Stories of Simone Biles, Mo Farah, Jesse Owens and Wilma Rudolph among Olympic books recommended by Lizzie Hall
Bishop's Stortford College Prep School librarian Lizzie Hall writes about the magic of storytelling...
Dear Reader. With the Olympics in full swing it is great for children to read about the history of the event and its heroes.
And it's important to teach them about the spirit of the Games – sportsmanship, unity and knowing that, with perseverance, anything is possible.
Here are some Olympic reads for the summer...
Wilma Rudolph by Maria Isabel Sanchez Vegara and Amelia Flower
Wilma was born into a family with 22 brothers and sisters in the segregated south of the USA. She contracted polio in her early years and doctors said she would never walk again. But she persisted with treatment and recovered her strength by the age of 12.
At school, Wilma showed a talent for basketball and sprinting, earning the nickname Skeeter (mosquito) as she ran so fast. She was in college when she went to the 1960 Olympics in Rome. She not only won gold in sprint events but also broke world records.
She had beaten polio to become an Olympic champion and she is a huge inspiration to many women in sports around the world.
This moving book features stylish and quirky illustrations and extra facts at the back, including a biographical timeline with historical photos and a detailed profile of the athlete's life.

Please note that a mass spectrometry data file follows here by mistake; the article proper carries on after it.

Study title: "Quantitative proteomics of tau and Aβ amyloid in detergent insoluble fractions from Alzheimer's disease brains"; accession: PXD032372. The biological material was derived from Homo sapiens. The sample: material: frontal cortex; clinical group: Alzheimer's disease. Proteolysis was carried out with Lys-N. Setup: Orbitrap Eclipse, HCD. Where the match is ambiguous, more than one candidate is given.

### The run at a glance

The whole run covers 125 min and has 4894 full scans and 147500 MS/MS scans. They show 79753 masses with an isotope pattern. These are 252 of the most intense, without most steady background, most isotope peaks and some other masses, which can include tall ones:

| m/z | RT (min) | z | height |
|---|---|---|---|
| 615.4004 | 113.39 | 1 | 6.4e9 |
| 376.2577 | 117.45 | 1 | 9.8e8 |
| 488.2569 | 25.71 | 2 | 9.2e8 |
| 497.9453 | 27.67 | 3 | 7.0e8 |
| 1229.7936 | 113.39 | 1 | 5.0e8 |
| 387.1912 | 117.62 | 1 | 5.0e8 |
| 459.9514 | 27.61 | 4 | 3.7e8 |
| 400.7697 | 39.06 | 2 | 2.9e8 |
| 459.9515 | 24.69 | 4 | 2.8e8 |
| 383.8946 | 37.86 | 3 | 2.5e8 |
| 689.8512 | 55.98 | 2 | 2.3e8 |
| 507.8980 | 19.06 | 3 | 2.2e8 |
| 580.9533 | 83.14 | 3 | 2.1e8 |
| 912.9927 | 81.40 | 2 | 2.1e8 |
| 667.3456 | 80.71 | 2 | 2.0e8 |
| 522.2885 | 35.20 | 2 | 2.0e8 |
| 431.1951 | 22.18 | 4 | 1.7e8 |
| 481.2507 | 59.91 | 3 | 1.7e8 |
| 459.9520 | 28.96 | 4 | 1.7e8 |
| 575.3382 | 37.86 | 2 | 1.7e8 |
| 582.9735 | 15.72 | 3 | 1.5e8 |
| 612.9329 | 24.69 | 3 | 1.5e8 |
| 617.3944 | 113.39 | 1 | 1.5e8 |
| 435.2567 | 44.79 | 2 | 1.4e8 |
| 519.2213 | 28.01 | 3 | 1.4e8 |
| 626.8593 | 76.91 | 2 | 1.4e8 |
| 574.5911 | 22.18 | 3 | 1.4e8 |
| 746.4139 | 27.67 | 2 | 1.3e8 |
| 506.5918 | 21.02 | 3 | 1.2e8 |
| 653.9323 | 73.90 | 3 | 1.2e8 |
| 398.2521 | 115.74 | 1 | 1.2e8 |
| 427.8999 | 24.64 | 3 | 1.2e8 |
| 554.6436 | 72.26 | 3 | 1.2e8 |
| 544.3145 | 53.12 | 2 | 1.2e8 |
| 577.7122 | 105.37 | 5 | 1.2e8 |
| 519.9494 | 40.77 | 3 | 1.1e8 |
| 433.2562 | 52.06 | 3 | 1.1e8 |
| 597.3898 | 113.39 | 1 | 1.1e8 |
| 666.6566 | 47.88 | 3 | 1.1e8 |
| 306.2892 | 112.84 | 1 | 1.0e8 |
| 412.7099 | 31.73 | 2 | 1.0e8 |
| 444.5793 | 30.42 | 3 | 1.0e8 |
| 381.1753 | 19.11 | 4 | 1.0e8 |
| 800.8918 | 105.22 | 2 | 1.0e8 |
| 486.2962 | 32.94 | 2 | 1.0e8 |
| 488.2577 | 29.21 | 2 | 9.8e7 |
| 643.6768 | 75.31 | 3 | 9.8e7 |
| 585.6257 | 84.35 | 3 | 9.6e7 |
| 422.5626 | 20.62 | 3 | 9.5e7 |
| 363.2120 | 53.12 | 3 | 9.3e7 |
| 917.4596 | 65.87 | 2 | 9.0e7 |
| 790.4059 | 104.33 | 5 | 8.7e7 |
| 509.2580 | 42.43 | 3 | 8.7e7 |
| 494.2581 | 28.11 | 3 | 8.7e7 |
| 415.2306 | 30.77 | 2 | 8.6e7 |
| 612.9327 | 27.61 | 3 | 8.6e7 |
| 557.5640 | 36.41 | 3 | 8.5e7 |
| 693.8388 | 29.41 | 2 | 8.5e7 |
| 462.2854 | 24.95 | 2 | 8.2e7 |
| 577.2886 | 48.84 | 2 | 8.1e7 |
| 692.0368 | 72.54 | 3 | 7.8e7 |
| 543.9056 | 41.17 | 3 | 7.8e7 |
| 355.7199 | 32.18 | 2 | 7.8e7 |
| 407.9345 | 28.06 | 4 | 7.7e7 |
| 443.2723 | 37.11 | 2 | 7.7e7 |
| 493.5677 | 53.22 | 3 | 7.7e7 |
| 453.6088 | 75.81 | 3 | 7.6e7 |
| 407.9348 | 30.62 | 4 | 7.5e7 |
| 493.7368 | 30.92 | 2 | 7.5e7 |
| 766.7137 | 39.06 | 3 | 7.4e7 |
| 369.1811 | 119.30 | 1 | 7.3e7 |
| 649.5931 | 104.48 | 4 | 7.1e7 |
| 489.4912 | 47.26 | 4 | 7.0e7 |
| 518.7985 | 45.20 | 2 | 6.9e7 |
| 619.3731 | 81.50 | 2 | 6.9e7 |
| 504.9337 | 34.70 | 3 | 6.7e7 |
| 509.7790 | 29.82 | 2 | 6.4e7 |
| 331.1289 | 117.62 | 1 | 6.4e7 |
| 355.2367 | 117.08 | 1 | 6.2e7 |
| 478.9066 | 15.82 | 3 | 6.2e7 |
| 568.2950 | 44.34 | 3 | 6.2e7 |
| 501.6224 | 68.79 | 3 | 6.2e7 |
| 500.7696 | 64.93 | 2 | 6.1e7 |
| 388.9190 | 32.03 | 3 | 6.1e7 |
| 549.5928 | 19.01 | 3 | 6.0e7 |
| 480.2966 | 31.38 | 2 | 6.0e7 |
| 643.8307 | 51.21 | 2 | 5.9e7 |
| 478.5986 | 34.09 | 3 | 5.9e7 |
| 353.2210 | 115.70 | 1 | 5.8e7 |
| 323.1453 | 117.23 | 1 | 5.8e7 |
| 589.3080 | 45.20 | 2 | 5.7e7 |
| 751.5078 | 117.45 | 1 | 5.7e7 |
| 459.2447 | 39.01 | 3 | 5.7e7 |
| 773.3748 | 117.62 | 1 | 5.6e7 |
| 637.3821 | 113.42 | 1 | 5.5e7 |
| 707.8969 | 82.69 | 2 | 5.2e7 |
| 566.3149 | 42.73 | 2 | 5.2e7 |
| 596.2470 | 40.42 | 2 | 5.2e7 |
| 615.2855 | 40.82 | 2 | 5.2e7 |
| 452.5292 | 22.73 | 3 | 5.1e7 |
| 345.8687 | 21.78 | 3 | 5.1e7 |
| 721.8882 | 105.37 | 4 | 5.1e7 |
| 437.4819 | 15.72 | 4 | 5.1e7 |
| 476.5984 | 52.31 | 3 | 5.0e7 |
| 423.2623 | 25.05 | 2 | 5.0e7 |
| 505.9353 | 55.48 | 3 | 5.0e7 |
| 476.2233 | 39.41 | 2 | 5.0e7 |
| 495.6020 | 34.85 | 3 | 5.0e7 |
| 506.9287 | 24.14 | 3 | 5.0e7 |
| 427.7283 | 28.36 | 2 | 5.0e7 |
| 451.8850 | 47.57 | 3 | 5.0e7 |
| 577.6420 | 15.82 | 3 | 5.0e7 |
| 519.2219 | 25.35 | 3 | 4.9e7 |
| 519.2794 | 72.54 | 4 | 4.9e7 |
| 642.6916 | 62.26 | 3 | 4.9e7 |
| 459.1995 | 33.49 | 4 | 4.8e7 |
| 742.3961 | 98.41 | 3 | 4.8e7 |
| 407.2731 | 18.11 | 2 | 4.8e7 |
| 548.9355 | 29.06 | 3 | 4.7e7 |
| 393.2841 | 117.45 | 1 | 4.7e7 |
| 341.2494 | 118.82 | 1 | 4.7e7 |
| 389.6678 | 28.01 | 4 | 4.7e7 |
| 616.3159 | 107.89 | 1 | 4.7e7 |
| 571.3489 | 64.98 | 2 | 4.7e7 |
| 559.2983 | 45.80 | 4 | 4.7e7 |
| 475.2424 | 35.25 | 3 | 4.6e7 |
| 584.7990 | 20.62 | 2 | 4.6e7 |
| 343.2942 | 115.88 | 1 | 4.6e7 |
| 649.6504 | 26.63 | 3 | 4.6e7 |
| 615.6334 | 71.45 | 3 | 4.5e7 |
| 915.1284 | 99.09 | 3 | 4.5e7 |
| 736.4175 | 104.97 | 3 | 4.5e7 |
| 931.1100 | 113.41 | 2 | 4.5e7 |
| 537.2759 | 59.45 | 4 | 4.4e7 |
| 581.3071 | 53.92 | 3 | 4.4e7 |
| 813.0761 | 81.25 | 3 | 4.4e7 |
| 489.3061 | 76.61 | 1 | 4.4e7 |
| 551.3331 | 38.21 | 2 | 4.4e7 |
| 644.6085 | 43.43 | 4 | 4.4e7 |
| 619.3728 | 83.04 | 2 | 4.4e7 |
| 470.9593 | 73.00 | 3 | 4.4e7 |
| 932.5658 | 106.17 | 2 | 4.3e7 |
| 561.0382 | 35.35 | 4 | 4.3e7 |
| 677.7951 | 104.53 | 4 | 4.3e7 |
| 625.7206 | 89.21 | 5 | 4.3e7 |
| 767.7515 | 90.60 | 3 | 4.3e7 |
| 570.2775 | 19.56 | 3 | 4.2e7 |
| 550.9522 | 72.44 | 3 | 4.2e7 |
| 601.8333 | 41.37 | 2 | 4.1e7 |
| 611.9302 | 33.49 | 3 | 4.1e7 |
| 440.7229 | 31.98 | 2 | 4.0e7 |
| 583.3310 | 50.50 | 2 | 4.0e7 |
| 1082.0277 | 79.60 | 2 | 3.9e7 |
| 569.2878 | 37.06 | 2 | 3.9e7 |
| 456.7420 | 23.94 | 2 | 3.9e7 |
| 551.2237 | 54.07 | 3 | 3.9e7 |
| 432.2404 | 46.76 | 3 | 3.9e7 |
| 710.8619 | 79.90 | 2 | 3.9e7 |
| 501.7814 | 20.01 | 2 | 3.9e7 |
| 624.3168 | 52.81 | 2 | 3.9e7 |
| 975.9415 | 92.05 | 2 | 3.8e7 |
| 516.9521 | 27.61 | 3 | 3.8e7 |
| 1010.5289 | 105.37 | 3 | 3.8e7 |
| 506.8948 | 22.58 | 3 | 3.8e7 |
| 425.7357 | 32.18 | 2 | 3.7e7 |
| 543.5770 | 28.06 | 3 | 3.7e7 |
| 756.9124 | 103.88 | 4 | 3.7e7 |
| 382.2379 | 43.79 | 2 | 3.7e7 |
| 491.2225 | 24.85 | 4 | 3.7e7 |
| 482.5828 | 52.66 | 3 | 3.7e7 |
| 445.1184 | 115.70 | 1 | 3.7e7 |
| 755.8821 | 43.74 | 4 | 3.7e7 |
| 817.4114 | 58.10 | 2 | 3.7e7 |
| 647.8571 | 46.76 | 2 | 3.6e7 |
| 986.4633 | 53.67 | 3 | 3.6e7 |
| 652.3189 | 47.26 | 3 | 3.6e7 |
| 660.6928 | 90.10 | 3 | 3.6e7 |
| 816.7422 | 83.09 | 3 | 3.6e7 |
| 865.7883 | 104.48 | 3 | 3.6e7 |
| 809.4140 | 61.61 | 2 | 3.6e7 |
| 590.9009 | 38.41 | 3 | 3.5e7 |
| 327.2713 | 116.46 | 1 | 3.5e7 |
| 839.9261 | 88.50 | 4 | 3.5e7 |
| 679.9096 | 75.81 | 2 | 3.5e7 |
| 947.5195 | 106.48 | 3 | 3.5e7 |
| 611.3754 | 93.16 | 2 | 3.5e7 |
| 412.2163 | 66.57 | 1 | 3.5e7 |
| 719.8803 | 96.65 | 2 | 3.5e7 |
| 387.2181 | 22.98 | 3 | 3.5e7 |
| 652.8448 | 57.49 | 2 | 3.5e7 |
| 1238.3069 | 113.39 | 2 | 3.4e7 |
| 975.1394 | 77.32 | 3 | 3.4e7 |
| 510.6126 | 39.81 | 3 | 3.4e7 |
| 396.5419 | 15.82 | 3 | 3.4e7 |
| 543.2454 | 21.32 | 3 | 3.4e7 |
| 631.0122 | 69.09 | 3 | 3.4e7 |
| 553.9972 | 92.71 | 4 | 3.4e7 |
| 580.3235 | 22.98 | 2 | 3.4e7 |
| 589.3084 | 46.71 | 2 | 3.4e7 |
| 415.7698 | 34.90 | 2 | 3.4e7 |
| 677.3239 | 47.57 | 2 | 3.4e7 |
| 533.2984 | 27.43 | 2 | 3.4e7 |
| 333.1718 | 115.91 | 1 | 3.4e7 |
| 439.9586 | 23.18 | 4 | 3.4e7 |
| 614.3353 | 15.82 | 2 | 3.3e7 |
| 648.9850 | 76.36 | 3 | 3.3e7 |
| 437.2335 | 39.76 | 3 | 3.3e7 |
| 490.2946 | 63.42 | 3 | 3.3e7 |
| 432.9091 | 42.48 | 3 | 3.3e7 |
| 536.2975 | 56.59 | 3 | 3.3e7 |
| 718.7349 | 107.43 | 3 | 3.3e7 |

Olympig! by Victoria Jamieson
Just in time for the Olympics, this is a spirited, sporty romp about losing gracefully.
Boomer the pig has been training hard for the Animal Olympics, so when he loses his first race he shrugs it off and cheerfully moves on. One event after another, Boomer keeps losing and the frustration begins to get to him.
But even after coming last in every sport, there's no getting this Olympig down. It's just great practice for the Winter Games!
Cool comic book styling combines with classic picture-book heart in this encouraging and hilarious story for every kid who's ever been told "you can't win 'em all".
Olympic Sport: The Whole Muscle-Flexing Story by Glenn Murphy
Are Olympic athletes born stronger and faster than the rest of us? How do gymnasts balance on their hands? Why do hurdlers do the splits when they jump? Why do tennis rackets have strings?
From running a marathon to beating your friends at basketball and being the bendiest gymnast around, find out everything you've ever wanted to know about sports and exactly what it is that makes athletes the best at what they do.
All About the Olympic Games by Marisa Boan
This great new book will get kids excited about the Olympics while learning about the customs and traditions of the event.
The full-colour book is bursting with information to get kids ready to enjoy the Games. Historic photos and illustrations accompany brief, easy-to-read, engaging text.
Bring the excitement of the Olympics home with the bonus pages, At Home Measurement Olympic Games. Kids can participate in a series of events at home while reinforcing their maths skills. They get six cards to try events like long jump, javelin and shot putt using household items.